Liga MX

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Liga MX
Liga MX.svg
Country Mexico
Confederation CONCACAF
Founded 17 October 1943
Number of teams 18
Level on pyramid 1
Relegation to Ascenso MX
Domestic cup(s) Copa MX
Supercopa MX
Campeón de Campeones
International cup(s) CONCACAF Champions League
Copa Libertadores
Current champions Santos Laguna (5th title)
(Clausura 2015)
Most championships América
(12 titles)
TV partners Televisa[1]
TV Azteca[2]
ESPN
Fox Sports
Website www.ligamx.net
2015–16 Liga MX season

The Liga MX (Spanish pronunciation: [ˈliɣa ˈeme ˈekis]) is the top level of the Mexican football league system. It is currently sponsored by BBVA through its Mexican subsidiary BBVA Bancomer, and thus officially known as Liga BBVA Bancomer.[3]

Each season the league holds two tournaments; the Apertura, which starts in the summer, and the Clausura, which starts in the winter. As of 2012, the league comprises 18 clubs, with one being relegated every year (two tournaments) based upon their performance in the league over the previous three years. The top eight teams in the table at the end of the regular phase of the tournament qualify to the liguilla ("mini-league", or "playoff"). Up until June 2011, the league was divided into three groups. The group formatting was removed in favor of a single-table format.

Club América have won the league a record 12 times, followed by Guadalajara with 11 championships, Toluca with 10, and Cruz Azul with 8 championships and Club Leon with 7 championships.

The Clásico Nacional, also known as Clásico de Clásicos, is disputed between clubs América and Guadalajara, the Clásico Tapatío between Guadalajara and Atlas, the Clásico Regiomontano between Monterrey and UANL, the Clásico Capitalino between América and UNAM and Clásico Joven between América and Cruz Azul.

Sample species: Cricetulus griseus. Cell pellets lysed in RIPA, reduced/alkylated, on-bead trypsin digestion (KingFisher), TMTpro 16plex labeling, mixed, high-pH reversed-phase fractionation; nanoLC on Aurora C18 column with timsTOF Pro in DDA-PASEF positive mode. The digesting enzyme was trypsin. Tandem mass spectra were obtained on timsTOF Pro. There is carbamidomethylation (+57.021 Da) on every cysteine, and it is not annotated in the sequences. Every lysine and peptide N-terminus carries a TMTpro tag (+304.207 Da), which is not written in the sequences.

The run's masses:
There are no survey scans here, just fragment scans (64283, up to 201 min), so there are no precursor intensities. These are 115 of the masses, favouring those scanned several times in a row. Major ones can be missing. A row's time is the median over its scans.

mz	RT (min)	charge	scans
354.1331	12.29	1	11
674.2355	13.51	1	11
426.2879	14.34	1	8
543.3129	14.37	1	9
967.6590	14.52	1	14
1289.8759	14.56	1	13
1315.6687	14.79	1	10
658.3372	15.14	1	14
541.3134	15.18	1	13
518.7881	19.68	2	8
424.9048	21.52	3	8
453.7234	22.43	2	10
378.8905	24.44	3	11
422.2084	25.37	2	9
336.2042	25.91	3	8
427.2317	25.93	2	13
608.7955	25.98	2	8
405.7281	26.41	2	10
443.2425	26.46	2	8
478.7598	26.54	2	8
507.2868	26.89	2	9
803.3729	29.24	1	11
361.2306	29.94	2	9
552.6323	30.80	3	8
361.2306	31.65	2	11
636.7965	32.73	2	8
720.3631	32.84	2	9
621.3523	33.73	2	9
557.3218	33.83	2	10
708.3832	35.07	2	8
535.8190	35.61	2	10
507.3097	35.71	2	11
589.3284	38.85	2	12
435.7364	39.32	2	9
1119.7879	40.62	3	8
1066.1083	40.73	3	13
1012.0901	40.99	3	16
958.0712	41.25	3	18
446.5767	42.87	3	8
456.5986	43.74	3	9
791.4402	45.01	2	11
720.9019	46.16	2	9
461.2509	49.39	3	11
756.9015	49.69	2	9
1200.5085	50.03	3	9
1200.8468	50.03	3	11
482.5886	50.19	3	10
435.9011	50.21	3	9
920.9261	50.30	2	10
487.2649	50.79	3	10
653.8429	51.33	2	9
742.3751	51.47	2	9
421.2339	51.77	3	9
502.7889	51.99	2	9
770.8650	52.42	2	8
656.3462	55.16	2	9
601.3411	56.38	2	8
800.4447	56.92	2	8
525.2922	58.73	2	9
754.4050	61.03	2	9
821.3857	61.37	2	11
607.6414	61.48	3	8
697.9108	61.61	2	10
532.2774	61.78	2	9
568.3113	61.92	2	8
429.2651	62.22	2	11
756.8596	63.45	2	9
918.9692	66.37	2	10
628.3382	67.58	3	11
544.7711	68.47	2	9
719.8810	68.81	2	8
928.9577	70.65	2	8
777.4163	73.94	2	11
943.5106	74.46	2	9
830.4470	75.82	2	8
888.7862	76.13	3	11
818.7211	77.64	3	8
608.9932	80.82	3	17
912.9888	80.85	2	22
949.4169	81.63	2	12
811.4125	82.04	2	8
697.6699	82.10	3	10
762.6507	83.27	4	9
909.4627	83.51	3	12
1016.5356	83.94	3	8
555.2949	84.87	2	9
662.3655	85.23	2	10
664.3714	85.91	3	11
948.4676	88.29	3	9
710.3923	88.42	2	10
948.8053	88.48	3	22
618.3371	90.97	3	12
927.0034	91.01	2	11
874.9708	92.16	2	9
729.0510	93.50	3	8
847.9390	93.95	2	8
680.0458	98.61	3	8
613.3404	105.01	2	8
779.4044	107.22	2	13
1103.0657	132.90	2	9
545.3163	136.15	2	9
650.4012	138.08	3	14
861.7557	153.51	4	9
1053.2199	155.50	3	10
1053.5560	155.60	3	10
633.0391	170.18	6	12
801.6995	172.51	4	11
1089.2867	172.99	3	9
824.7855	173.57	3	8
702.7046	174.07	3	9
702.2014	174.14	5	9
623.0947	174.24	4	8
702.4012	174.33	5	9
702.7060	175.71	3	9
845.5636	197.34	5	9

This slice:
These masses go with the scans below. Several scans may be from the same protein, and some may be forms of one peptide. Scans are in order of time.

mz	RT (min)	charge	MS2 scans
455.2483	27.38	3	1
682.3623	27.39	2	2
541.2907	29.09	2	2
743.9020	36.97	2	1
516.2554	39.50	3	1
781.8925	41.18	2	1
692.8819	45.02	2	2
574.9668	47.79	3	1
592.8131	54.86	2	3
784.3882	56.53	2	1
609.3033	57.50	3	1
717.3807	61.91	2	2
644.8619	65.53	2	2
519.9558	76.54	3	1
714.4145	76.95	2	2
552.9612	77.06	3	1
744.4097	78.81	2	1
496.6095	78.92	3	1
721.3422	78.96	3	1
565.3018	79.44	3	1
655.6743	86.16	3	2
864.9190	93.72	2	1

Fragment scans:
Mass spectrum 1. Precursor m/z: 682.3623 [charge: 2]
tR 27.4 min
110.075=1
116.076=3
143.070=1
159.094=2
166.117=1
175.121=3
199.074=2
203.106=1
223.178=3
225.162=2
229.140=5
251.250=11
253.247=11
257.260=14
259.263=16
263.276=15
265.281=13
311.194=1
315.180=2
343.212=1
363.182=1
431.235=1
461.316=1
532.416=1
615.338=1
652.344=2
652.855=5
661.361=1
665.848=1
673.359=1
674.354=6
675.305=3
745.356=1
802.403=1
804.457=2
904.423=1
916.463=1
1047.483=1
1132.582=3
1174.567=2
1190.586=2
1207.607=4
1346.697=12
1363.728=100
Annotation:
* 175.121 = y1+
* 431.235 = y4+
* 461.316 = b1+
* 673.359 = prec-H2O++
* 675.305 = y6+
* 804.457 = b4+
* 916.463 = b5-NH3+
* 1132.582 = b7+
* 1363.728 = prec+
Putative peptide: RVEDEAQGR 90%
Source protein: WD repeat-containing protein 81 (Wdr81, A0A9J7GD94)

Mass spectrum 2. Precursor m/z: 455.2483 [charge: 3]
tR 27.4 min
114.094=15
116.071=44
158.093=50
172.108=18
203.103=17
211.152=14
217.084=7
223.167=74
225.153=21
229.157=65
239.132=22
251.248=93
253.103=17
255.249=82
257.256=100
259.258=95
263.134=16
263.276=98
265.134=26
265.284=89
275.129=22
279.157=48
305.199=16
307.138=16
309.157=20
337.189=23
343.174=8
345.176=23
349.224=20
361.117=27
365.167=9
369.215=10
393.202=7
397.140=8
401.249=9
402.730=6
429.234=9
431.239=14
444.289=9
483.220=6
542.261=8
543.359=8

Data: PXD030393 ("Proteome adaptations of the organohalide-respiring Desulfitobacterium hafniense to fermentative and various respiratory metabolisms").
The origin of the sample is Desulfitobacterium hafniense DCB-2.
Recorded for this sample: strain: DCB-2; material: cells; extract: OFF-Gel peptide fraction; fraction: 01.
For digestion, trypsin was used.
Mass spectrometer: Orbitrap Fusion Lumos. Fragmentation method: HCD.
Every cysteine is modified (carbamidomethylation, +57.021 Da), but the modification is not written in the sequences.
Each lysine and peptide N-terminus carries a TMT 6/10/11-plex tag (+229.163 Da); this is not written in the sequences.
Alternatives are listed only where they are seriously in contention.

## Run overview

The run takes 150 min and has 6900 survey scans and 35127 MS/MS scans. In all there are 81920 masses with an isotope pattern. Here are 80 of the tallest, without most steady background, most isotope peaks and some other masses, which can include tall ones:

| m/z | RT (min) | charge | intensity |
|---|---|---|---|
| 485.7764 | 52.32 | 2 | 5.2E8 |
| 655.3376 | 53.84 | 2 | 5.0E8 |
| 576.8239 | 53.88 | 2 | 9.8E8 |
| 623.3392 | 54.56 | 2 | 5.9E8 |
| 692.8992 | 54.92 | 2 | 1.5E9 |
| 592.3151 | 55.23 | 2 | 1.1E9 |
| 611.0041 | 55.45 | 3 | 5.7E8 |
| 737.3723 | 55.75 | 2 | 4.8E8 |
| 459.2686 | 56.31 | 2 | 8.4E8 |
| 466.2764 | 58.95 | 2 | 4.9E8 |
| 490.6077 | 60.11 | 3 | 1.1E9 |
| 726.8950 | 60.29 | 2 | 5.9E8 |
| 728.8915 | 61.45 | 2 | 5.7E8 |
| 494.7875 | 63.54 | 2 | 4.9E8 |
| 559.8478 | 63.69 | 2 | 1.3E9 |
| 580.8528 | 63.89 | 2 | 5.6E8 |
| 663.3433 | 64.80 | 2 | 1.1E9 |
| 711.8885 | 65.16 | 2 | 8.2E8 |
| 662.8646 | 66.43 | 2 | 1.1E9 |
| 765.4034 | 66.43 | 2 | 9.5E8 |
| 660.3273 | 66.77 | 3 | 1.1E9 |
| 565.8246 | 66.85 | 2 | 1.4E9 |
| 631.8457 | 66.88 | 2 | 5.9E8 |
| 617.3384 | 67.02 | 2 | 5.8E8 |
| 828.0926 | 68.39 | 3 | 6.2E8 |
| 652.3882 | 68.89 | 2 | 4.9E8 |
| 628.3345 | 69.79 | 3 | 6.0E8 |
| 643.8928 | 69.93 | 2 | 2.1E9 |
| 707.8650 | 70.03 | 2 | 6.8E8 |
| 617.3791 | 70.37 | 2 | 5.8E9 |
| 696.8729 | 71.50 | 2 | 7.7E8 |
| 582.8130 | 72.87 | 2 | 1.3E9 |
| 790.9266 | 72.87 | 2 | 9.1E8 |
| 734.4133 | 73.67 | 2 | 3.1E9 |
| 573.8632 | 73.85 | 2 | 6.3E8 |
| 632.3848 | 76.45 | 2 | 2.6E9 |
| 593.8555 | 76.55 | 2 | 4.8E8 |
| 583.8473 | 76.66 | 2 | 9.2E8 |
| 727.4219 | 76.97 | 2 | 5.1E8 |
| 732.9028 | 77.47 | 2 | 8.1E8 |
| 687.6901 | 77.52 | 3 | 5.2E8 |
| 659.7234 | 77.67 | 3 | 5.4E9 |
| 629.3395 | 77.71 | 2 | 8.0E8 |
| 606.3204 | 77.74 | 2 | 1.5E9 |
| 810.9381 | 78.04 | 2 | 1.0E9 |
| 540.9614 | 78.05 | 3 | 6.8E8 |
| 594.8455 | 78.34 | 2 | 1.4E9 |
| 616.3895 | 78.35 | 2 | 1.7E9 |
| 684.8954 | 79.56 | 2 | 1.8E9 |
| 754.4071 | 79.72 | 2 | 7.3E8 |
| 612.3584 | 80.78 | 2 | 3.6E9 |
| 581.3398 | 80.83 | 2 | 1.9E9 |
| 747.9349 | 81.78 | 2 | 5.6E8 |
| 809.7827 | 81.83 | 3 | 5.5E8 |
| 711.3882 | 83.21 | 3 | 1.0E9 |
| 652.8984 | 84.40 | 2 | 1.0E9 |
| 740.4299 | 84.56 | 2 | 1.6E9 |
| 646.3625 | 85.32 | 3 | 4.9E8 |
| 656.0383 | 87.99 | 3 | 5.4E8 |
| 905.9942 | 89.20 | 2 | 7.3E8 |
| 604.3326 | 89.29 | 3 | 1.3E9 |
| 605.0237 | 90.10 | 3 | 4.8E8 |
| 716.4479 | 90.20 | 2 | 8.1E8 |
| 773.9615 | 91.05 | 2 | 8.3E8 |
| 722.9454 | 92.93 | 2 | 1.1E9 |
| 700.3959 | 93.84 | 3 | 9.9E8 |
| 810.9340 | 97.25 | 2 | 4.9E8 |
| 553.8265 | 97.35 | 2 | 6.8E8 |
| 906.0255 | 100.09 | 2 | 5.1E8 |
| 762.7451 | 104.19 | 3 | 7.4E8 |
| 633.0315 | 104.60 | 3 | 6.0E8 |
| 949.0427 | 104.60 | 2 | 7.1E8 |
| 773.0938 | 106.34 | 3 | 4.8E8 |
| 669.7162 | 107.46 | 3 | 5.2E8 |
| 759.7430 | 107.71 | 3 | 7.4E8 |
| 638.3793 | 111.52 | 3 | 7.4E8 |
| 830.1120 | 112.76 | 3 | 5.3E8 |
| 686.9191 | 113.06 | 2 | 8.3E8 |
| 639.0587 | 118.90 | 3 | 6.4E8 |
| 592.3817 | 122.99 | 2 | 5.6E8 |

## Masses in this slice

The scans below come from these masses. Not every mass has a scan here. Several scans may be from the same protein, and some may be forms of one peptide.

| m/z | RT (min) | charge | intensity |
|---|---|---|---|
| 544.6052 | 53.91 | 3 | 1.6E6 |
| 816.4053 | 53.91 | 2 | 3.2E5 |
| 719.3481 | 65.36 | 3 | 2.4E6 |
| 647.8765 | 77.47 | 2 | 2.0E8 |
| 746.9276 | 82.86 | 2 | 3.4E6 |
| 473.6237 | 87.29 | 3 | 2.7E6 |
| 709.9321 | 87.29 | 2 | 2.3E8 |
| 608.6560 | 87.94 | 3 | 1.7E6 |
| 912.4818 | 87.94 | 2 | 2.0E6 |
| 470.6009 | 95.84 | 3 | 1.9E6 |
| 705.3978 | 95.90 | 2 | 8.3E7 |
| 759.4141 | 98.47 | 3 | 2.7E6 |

The league is generally considered the strongest in North America, and among the strongest in all of Latin America. According to the International Federation of Football History and Statistics, the league currently ranks 13th worldwide[4] and was ranked as the 10th strongest league in the first decade of the 21st Century (2001–2010).[5]

History[edit]

Amateur era[edit]

Prior to the Liga Mayor, there was no national football league in Mexico, and football competitions were held within relatively small geographical regions. The winners of the Primera Fuerza, a local league consisting of teams near and around Mexico City, was considered the national competition. There were other regional leagues such as the Liga Veracruzana, Liga Occidental of Jalisco and Liga del Bajío that also had notable clubs. Many club owners were not keen on the idea of establishing a professional league, despite paying players under the table. With the increasing demand for football, there was a sense of urgency to unite all the local amateur leagues in Mexico to progress as a football nation. The professional national league was finally established in 1943.[6]